AHPPC recommends that special provisions apply to essential workers who are at higher risk of serious illness and, where the risk cannot be sufficiently mitigated, should not work in high risk setting.

This is what HSRs should be doing:

  1. discuss the AHPPC advice 
  2. undertake an audit of all work to determine what can be moved off-site, and that arrangements be made that everyone who can work remotely do so. This will reduce the risk of infection for all workers and is in fact what our political leaders are now recommending 
  3. for work that cannot be taken off-site, an audit of the workers doing this work to determine whether any are at serious risk according to the AHPPC advice
  4. on the basis of this audit, seek the redeployment of vulnerable workers to ensure they no longer work in a high risk setting


Victoria - Update August, 2021:

Due to a number of Delta variant COVID cases being identified, Victoria had been back into lockdown, but restrictions eased last week. There are still a number of restrictions in place - for example, masks are mandated to be worn when leaving the home; and there are caps on the numbers of people at the workplace and in venues. See our advice on COVID-19 and masks. More information on restrictions, etc, see this page Victorian situation.

Working from home:

With the current restrictions, there are again large number of workers working from home. As we have all had this experience in last year's long lockdown, hopefully the necessary equipment can be put in place quickly. HSRs need to be involved with arrangements the employer puts in place for workers who will be working from home. The employer must:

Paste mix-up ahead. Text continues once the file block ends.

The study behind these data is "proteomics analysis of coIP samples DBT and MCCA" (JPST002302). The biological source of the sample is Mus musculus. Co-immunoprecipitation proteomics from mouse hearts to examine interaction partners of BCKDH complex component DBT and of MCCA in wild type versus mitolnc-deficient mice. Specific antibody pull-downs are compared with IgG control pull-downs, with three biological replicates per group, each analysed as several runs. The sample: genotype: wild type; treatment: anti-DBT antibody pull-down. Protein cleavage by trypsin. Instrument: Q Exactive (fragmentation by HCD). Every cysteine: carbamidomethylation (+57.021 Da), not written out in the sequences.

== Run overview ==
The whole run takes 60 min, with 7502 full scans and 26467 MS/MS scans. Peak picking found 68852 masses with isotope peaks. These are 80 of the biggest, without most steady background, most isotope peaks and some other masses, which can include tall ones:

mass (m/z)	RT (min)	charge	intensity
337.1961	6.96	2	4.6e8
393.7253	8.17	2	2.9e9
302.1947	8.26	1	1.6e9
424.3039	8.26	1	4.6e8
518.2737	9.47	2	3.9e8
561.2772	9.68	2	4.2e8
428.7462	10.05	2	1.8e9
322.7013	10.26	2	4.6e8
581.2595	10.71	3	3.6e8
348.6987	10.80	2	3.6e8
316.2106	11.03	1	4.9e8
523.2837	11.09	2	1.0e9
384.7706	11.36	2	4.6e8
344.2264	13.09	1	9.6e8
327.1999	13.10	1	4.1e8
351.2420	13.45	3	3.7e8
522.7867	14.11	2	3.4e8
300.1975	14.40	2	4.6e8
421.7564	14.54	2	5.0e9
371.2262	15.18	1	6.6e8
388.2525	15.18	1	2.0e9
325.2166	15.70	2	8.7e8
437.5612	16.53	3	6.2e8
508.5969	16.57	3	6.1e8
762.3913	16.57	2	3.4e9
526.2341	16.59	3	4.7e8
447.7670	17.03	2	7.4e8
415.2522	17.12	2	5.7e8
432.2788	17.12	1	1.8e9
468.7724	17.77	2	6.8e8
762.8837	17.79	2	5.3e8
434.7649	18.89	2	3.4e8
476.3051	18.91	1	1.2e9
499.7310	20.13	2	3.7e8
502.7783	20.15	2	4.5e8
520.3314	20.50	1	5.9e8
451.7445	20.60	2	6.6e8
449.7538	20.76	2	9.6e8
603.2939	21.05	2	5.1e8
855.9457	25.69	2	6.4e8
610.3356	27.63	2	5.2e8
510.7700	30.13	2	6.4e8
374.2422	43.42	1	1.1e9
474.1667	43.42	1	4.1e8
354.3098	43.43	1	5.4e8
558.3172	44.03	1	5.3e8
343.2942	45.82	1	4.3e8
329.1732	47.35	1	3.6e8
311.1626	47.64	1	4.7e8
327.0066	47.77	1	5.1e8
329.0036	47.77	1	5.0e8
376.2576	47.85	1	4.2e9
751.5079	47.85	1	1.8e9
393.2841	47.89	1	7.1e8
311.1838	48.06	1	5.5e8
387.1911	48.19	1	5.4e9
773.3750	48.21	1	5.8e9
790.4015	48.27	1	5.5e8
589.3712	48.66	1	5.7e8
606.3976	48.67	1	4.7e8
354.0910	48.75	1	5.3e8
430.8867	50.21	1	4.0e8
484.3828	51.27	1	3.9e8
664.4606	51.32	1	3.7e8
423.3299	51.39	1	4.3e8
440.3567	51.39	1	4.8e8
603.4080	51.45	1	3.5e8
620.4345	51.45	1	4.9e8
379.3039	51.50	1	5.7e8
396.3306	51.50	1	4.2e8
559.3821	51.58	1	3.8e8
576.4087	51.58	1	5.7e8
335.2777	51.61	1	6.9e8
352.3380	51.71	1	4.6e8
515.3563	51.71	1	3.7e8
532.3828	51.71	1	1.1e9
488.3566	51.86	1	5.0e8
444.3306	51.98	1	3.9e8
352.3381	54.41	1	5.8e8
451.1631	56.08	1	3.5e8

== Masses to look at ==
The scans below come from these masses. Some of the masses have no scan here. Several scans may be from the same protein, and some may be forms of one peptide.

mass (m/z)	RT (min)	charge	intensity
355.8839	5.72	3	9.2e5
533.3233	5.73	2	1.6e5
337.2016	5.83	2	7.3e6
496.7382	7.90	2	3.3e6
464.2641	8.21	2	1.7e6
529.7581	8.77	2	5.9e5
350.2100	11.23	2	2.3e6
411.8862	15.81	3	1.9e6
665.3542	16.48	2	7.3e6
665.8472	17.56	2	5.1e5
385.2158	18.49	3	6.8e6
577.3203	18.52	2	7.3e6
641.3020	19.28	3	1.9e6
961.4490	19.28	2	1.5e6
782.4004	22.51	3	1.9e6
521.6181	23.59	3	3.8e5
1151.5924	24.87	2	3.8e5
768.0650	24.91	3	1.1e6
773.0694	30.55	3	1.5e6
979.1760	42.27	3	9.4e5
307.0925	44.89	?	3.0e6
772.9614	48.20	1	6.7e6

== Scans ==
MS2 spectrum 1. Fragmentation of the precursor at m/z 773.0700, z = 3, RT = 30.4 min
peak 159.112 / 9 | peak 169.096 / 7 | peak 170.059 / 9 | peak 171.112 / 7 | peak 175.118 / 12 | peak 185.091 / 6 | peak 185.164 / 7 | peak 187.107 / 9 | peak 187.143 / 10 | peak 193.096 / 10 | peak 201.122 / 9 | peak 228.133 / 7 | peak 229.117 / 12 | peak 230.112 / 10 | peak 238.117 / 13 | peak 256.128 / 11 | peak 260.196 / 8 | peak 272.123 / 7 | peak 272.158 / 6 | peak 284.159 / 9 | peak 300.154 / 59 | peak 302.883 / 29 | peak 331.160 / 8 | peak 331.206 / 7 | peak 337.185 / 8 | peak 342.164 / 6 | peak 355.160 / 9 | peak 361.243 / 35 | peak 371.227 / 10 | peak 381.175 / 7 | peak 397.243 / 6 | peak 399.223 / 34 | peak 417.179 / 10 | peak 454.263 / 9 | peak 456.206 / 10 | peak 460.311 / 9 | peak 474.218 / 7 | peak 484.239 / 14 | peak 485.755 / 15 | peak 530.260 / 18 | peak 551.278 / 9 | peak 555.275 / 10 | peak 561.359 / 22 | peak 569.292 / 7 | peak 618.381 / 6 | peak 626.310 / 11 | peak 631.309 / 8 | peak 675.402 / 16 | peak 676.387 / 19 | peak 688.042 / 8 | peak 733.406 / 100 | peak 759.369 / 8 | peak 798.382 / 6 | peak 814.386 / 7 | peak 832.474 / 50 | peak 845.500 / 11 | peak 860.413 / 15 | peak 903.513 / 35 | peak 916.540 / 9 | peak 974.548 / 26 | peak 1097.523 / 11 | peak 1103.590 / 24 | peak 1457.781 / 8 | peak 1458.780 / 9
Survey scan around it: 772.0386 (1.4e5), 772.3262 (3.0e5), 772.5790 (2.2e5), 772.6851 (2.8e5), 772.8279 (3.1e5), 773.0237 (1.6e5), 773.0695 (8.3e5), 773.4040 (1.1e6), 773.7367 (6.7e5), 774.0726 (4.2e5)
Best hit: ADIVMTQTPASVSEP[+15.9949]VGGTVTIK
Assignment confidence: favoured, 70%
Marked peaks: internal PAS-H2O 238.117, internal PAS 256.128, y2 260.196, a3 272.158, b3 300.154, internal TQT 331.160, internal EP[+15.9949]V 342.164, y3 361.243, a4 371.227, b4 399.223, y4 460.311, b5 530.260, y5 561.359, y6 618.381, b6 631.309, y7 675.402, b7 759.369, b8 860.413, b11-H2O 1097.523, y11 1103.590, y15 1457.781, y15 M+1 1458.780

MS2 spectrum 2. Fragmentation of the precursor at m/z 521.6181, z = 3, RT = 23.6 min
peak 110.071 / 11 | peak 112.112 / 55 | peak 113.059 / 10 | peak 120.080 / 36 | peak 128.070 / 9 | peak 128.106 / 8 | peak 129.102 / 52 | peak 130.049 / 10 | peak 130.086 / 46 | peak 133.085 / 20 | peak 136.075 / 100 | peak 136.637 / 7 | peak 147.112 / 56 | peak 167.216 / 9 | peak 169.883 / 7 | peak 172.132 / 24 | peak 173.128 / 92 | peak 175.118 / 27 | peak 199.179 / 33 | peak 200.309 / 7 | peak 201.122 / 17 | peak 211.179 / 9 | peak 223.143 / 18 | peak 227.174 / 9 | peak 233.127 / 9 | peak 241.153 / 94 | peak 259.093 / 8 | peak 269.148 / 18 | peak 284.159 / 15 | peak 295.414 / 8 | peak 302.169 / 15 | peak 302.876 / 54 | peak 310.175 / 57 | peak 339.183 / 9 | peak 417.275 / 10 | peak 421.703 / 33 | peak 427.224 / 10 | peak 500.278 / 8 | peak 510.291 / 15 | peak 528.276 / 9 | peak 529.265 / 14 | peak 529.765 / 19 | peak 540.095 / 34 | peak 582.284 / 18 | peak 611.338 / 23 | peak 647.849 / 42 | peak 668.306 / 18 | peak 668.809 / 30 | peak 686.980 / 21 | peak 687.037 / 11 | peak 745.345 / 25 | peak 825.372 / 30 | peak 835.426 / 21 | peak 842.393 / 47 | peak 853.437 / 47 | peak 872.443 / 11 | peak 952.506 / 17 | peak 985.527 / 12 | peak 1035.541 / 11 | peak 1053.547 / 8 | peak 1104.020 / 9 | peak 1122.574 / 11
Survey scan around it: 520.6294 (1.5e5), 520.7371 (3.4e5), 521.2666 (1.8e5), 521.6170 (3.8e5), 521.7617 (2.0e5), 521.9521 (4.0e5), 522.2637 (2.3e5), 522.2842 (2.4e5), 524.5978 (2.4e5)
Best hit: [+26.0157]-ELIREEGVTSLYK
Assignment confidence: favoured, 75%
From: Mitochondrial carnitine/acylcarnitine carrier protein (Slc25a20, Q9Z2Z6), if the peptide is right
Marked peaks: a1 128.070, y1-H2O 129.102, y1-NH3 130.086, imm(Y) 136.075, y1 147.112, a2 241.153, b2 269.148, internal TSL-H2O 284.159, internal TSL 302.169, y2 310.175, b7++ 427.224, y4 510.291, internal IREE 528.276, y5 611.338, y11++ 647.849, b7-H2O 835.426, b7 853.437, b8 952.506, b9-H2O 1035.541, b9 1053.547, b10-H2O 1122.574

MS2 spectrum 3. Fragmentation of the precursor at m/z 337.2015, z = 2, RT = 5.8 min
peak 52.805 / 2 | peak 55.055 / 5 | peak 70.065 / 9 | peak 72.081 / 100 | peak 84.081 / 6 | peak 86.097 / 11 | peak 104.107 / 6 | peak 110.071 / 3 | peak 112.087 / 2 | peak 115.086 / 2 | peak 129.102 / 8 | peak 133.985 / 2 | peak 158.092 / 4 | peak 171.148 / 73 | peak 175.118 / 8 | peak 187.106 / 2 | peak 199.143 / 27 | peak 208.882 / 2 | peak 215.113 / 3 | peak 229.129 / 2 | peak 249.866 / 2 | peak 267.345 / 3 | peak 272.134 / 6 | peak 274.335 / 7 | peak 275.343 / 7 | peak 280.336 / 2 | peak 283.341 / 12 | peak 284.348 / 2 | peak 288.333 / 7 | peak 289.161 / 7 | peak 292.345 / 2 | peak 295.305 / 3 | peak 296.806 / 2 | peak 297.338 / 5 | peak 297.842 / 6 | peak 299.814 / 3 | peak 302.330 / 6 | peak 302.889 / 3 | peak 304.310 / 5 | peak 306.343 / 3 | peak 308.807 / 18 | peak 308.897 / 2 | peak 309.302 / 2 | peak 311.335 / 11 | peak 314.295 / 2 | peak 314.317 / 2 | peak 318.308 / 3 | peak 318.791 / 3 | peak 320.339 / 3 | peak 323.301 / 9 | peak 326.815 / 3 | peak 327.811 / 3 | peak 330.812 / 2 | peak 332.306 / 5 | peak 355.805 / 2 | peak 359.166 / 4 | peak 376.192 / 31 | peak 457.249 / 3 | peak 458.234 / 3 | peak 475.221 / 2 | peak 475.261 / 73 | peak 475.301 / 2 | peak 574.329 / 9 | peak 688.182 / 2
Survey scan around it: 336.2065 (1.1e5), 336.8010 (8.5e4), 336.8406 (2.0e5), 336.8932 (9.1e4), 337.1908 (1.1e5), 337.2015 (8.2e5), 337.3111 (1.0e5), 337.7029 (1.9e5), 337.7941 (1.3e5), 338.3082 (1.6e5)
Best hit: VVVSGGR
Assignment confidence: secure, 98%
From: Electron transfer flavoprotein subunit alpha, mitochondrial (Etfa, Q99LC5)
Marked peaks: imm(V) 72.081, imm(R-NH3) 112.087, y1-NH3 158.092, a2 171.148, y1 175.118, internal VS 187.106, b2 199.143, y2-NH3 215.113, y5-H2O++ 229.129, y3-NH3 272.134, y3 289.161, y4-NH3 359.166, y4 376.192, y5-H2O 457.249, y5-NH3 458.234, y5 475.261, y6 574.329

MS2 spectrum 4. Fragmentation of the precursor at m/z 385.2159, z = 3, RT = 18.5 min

1. Ensure that the work is able to be completed remotely
  2. Ensure that arrangements are in place for these people regarding the physical environment and equipment. There are checklists available - for example this one.
  3. Also ensure that arrangements are in place to as much as possible safeguard the mental health of those working at home. Some suggestions:
    • regular phone calls at set times
    • team meetings using programs such as Zoom

See this page on Working from home for advice. This page also has links to more information. 

Advice for Employers

Remember under the Victorian Occupational Health and Safety Act employers:

  1. have a legal duty of care to ensure, so far as is reasonably practicable, the health and safety of their employees and others at the workplace. This includes providing and maintaining a work environment and systems of work that are, so far as is reasonably practicable, without risk to health and safety. This includes where workers are working from home. This duty also applies to 'persons conducting a business or undertaking' (PCBUs) under WHS legislation in other Australian states and territories.
  2. must provide information and training for employees regarding the potential health risks, and measures taken to reduce these risks
  3. must monitor the health of employees
  4. must consult with HSRs when identifying or assessing hazards or risks, and when making decisions on the measures to control these. See WorkSafe Victoria's consultation checklist.

All Victorian workplaces which are operating and/or are planning to have workers return on-site must have a COVIDSafe plan in place.

Update August 2021: As noted above, many workers are again working from home, with a gradual return-to-work planned (More information). See this page for advice.

Simple ways to prevent the spread of COVID-19 in the workplace

The low-cost measures below will help prevent the spread of infections in the workplace, such as colds, flu and stomach bugs, and protect customers, contractors and employees. At the moment (July 2021) the number/percentage of Victorian workers allowed to return to work is increasing - currently it is at 75 per cent. 

Employers should have implemented these measures and will need to have them in place for the foreseeable future: